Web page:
Winter trees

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(HOST) Lately commentator Caleb Daniloff has been looking closely at the winter landscape, and he likes what he sees.

(DANILOFF) Foliage may be the most spectacular season in Vermont. But give me the stark twisted trees of winter any day.
No colors or pretense, just the honesty of a skeleton, their jagged blueprints spread out against a cold pale sky.

I’ve been driving Middlebury to Burlington every weekday for four years now. I barely see the gas stations anymore, the changing storefronts. The miles slip by with little notice. But this winter the trees are popping, their bare crooked branches reaching out to me, the scant snow cover revealing their full figures.

Trees are mostly ignored this time of year. The pressure to shade and shelter has been lifted, the eyes and camera lenses long since turned away. Through their leafless branches, though, they offer up revelations: a hillside cemetery in the distance, a hidden bay in Lake Champlain, a stretch of railroad track.

I don’t know most of the types of trees along my drive, just the images they conjure. That one with all the serpentine limbs reminds me of Medusa’s hair hissing in the wind. And that short one with the cluster of sharp vertical branches looks like a startled porcupine. Some gnarled trees cling sadly to a handful of withered leaves – the vain ones, the Baby Janes.

My favorite winter tree stands alone on a small bluff in New Haven, overlooking farm fields, Mount Abe and the Green Mountains on the horizon. It’s not very tall, no crown to speak of, just nine or ten spiky arms raising a cold and twisted hallelujah to the sky. Framed by my car window, the scene resembles the cover of some ancient text.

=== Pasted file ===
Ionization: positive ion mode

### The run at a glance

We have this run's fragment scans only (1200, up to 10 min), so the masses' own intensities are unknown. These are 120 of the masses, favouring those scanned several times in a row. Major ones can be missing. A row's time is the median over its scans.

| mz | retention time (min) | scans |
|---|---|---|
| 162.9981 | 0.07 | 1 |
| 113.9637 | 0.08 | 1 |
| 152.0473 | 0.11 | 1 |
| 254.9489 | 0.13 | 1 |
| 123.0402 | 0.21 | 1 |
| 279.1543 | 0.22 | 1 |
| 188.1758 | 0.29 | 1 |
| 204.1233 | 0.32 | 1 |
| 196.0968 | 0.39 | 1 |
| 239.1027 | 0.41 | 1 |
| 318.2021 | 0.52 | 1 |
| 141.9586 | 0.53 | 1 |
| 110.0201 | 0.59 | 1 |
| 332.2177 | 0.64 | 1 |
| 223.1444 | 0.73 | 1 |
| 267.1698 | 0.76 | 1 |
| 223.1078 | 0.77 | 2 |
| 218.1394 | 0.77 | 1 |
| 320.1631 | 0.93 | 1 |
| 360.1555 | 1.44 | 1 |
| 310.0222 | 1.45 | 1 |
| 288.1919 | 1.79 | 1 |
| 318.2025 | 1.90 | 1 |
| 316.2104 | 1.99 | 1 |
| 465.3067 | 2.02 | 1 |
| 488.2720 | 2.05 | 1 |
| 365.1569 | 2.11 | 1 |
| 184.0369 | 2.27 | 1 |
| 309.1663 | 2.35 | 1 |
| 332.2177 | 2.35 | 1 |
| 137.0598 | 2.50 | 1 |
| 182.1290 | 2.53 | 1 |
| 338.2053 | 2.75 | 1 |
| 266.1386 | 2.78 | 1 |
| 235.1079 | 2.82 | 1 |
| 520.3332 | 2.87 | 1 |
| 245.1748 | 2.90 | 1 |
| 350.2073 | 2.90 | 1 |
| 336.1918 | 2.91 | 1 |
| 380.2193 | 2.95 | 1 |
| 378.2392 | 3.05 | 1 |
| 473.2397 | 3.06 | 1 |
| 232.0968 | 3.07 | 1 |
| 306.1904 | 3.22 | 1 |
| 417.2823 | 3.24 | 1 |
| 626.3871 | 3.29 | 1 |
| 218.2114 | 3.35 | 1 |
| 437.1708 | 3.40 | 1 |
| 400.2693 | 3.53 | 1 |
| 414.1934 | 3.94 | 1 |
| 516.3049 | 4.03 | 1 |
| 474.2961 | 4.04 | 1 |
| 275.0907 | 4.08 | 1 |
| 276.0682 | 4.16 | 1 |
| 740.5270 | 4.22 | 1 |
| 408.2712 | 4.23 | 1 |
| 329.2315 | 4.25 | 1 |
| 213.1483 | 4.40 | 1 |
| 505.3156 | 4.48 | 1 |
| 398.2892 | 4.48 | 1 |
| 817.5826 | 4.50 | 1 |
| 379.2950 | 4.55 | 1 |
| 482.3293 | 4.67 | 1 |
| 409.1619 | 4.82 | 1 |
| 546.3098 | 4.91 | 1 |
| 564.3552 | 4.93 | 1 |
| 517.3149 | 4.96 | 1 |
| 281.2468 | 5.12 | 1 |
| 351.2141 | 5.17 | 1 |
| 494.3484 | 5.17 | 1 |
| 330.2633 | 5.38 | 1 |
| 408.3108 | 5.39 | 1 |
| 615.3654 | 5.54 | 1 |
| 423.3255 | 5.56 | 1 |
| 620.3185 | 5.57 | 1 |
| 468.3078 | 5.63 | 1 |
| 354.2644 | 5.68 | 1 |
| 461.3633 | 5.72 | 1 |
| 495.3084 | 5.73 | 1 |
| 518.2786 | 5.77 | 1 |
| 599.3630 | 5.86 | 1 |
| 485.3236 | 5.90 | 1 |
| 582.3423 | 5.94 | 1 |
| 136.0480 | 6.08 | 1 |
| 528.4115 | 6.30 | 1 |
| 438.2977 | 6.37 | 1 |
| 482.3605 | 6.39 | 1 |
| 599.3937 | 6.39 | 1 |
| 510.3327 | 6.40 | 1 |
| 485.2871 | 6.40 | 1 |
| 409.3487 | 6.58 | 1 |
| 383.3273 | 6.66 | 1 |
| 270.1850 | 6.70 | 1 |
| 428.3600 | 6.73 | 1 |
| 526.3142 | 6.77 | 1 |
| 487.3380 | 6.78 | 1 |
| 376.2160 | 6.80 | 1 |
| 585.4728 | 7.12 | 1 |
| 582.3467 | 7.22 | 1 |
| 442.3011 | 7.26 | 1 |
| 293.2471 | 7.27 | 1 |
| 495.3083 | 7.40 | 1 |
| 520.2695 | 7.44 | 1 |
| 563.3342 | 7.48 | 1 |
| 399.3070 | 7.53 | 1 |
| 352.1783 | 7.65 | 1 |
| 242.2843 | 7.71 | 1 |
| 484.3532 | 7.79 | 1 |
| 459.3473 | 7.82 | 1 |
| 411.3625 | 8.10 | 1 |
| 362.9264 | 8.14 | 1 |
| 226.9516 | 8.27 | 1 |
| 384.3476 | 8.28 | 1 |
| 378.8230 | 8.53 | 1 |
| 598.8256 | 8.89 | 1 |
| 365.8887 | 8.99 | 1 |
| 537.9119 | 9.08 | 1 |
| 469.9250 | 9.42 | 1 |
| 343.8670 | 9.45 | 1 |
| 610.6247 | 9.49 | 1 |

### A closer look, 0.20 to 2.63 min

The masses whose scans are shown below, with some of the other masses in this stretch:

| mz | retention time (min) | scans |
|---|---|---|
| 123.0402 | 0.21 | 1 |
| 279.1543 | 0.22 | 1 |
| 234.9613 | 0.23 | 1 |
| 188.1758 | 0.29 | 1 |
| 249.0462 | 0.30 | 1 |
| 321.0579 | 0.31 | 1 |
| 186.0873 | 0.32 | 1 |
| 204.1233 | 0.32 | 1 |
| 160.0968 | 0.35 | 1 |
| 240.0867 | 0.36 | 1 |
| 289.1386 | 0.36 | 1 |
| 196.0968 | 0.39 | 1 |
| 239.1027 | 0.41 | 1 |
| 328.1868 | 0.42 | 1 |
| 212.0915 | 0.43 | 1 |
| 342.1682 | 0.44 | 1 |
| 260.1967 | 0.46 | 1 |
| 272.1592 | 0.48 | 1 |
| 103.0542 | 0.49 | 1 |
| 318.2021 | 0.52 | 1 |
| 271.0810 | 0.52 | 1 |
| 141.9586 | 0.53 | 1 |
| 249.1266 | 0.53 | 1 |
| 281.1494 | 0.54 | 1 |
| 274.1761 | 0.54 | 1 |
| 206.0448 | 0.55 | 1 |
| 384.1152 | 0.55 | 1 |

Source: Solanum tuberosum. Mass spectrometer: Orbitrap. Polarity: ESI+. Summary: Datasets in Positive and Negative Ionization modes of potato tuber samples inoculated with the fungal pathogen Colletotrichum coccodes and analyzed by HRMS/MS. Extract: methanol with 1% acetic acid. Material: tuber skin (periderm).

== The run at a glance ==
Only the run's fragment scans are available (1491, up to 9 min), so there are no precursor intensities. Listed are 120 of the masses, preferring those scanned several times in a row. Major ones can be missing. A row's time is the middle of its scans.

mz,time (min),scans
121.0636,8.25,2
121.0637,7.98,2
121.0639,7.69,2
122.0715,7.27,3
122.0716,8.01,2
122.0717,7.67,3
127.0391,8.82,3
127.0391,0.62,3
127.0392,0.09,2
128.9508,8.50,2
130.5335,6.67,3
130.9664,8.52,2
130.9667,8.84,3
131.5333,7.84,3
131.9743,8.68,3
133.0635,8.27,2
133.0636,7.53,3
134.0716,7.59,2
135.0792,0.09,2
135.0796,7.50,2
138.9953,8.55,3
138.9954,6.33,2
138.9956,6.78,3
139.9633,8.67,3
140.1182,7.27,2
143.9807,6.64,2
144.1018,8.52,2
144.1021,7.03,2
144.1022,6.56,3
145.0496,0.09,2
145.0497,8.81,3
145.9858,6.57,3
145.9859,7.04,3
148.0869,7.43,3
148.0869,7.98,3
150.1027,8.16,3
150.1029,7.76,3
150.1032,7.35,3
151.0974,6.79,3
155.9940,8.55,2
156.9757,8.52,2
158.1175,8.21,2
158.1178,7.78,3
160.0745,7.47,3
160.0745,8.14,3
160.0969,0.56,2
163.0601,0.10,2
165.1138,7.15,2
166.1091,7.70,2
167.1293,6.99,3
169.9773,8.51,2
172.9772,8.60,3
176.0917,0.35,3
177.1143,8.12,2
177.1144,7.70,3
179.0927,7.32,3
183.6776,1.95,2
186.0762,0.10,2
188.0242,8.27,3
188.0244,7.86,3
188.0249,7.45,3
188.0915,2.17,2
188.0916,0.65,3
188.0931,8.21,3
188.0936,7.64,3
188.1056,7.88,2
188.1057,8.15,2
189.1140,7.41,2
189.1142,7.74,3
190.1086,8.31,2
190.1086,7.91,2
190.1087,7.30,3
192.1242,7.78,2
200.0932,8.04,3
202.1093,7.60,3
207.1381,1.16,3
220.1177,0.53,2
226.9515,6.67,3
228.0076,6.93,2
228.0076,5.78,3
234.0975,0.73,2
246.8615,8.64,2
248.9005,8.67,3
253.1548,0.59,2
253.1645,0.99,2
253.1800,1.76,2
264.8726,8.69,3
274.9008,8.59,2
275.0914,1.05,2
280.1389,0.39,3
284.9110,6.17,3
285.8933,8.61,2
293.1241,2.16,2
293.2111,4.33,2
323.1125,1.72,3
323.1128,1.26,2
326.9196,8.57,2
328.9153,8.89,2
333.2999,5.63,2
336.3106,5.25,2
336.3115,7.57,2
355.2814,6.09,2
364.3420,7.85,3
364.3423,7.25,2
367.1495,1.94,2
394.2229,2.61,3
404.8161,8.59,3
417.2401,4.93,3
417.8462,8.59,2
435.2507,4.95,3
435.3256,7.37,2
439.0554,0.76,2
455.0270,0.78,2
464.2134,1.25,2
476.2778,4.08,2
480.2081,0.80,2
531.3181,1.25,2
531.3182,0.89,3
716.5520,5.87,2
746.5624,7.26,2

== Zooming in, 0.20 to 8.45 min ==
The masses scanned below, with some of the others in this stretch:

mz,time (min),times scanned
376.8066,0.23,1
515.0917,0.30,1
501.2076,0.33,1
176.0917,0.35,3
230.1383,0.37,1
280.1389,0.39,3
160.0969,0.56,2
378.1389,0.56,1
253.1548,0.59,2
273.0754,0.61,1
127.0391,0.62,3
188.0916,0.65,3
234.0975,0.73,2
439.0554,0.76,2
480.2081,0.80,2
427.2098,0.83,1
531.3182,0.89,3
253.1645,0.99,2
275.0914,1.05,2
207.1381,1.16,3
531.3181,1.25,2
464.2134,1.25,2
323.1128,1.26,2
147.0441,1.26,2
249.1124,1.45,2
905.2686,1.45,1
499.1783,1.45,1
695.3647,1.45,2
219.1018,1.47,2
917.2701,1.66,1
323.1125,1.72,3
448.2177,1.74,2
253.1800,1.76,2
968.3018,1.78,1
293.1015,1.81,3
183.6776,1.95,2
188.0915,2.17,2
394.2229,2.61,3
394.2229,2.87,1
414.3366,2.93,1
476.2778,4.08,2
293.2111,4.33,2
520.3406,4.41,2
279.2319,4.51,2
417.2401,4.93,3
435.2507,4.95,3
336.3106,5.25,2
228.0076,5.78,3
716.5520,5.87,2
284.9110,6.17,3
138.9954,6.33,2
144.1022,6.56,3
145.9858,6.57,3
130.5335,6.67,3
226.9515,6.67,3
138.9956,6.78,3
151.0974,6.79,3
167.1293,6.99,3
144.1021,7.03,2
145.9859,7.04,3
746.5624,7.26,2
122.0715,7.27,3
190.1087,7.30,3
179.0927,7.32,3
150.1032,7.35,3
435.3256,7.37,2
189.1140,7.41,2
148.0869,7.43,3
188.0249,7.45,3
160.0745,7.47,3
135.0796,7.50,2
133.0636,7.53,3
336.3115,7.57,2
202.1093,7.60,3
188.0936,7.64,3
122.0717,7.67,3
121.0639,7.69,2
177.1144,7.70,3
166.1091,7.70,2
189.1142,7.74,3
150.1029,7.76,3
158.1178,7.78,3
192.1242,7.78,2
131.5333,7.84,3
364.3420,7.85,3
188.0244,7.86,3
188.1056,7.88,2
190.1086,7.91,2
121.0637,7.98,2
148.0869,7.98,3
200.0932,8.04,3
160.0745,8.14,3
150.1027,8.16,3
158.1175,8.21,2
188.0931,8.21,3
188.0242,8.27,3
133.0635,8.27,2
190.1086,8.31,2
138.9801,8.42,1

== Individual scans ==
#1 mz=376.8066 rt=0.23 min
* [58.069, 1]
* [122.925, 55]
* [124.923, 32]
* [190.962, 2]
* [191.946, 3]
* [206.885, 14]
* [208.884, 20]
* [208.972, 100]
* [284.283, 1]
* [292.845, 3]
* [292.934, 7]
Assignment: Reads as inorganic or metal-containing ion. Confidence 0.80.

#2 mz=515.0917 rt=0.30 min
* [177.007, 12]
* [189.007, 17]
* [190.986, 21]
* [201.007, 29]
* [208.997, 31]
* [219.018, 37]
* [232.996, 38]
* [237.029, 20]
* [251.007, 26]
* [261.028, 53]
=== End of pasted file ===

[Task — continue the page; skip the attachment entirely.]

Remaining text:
Several miles north, the sturdy frame of a tall maple presides over the blank spot of grass where the historic Ferrisburgh Grange stood before it burned down a couple years back. Most of the branches reach for the clouds, except for one or two that turn downward, perhaps still in mourning, witnesses to the first flame and last charred plank to be hauled away, but also to the dream of renewal that quickly took root in that earth.

In northern Charlotte, a dirt road heading toward the lake is lined with dozens of wispy trees. Nudged forward by a persistent southerly breeze, they all bow toward Burlington, toward Canada, toward the top of the world. Like rows of worshippers facing their northern god.

Further along in Shelburne, a series of branching crowns remind me of so many bronchi jutting off rows of trachea. As I approach, one tree coughs up a flock of black birds, which scatter across the road like spores on the wind.

Before long, however, the trees turn into utility poles, gas stations and car dealerships, and the dream is over. I’m no longer the driver of a phantom tour bus guiding eager visitors through Vermont’s un-foliage season. I pull into the parking garage in Burlington with a sigh, imagining that last camera bag snapping shut, a foreign accent or two murmuring, breath fogging up my rear windows.

Caleb Daniloff is a freelance writer.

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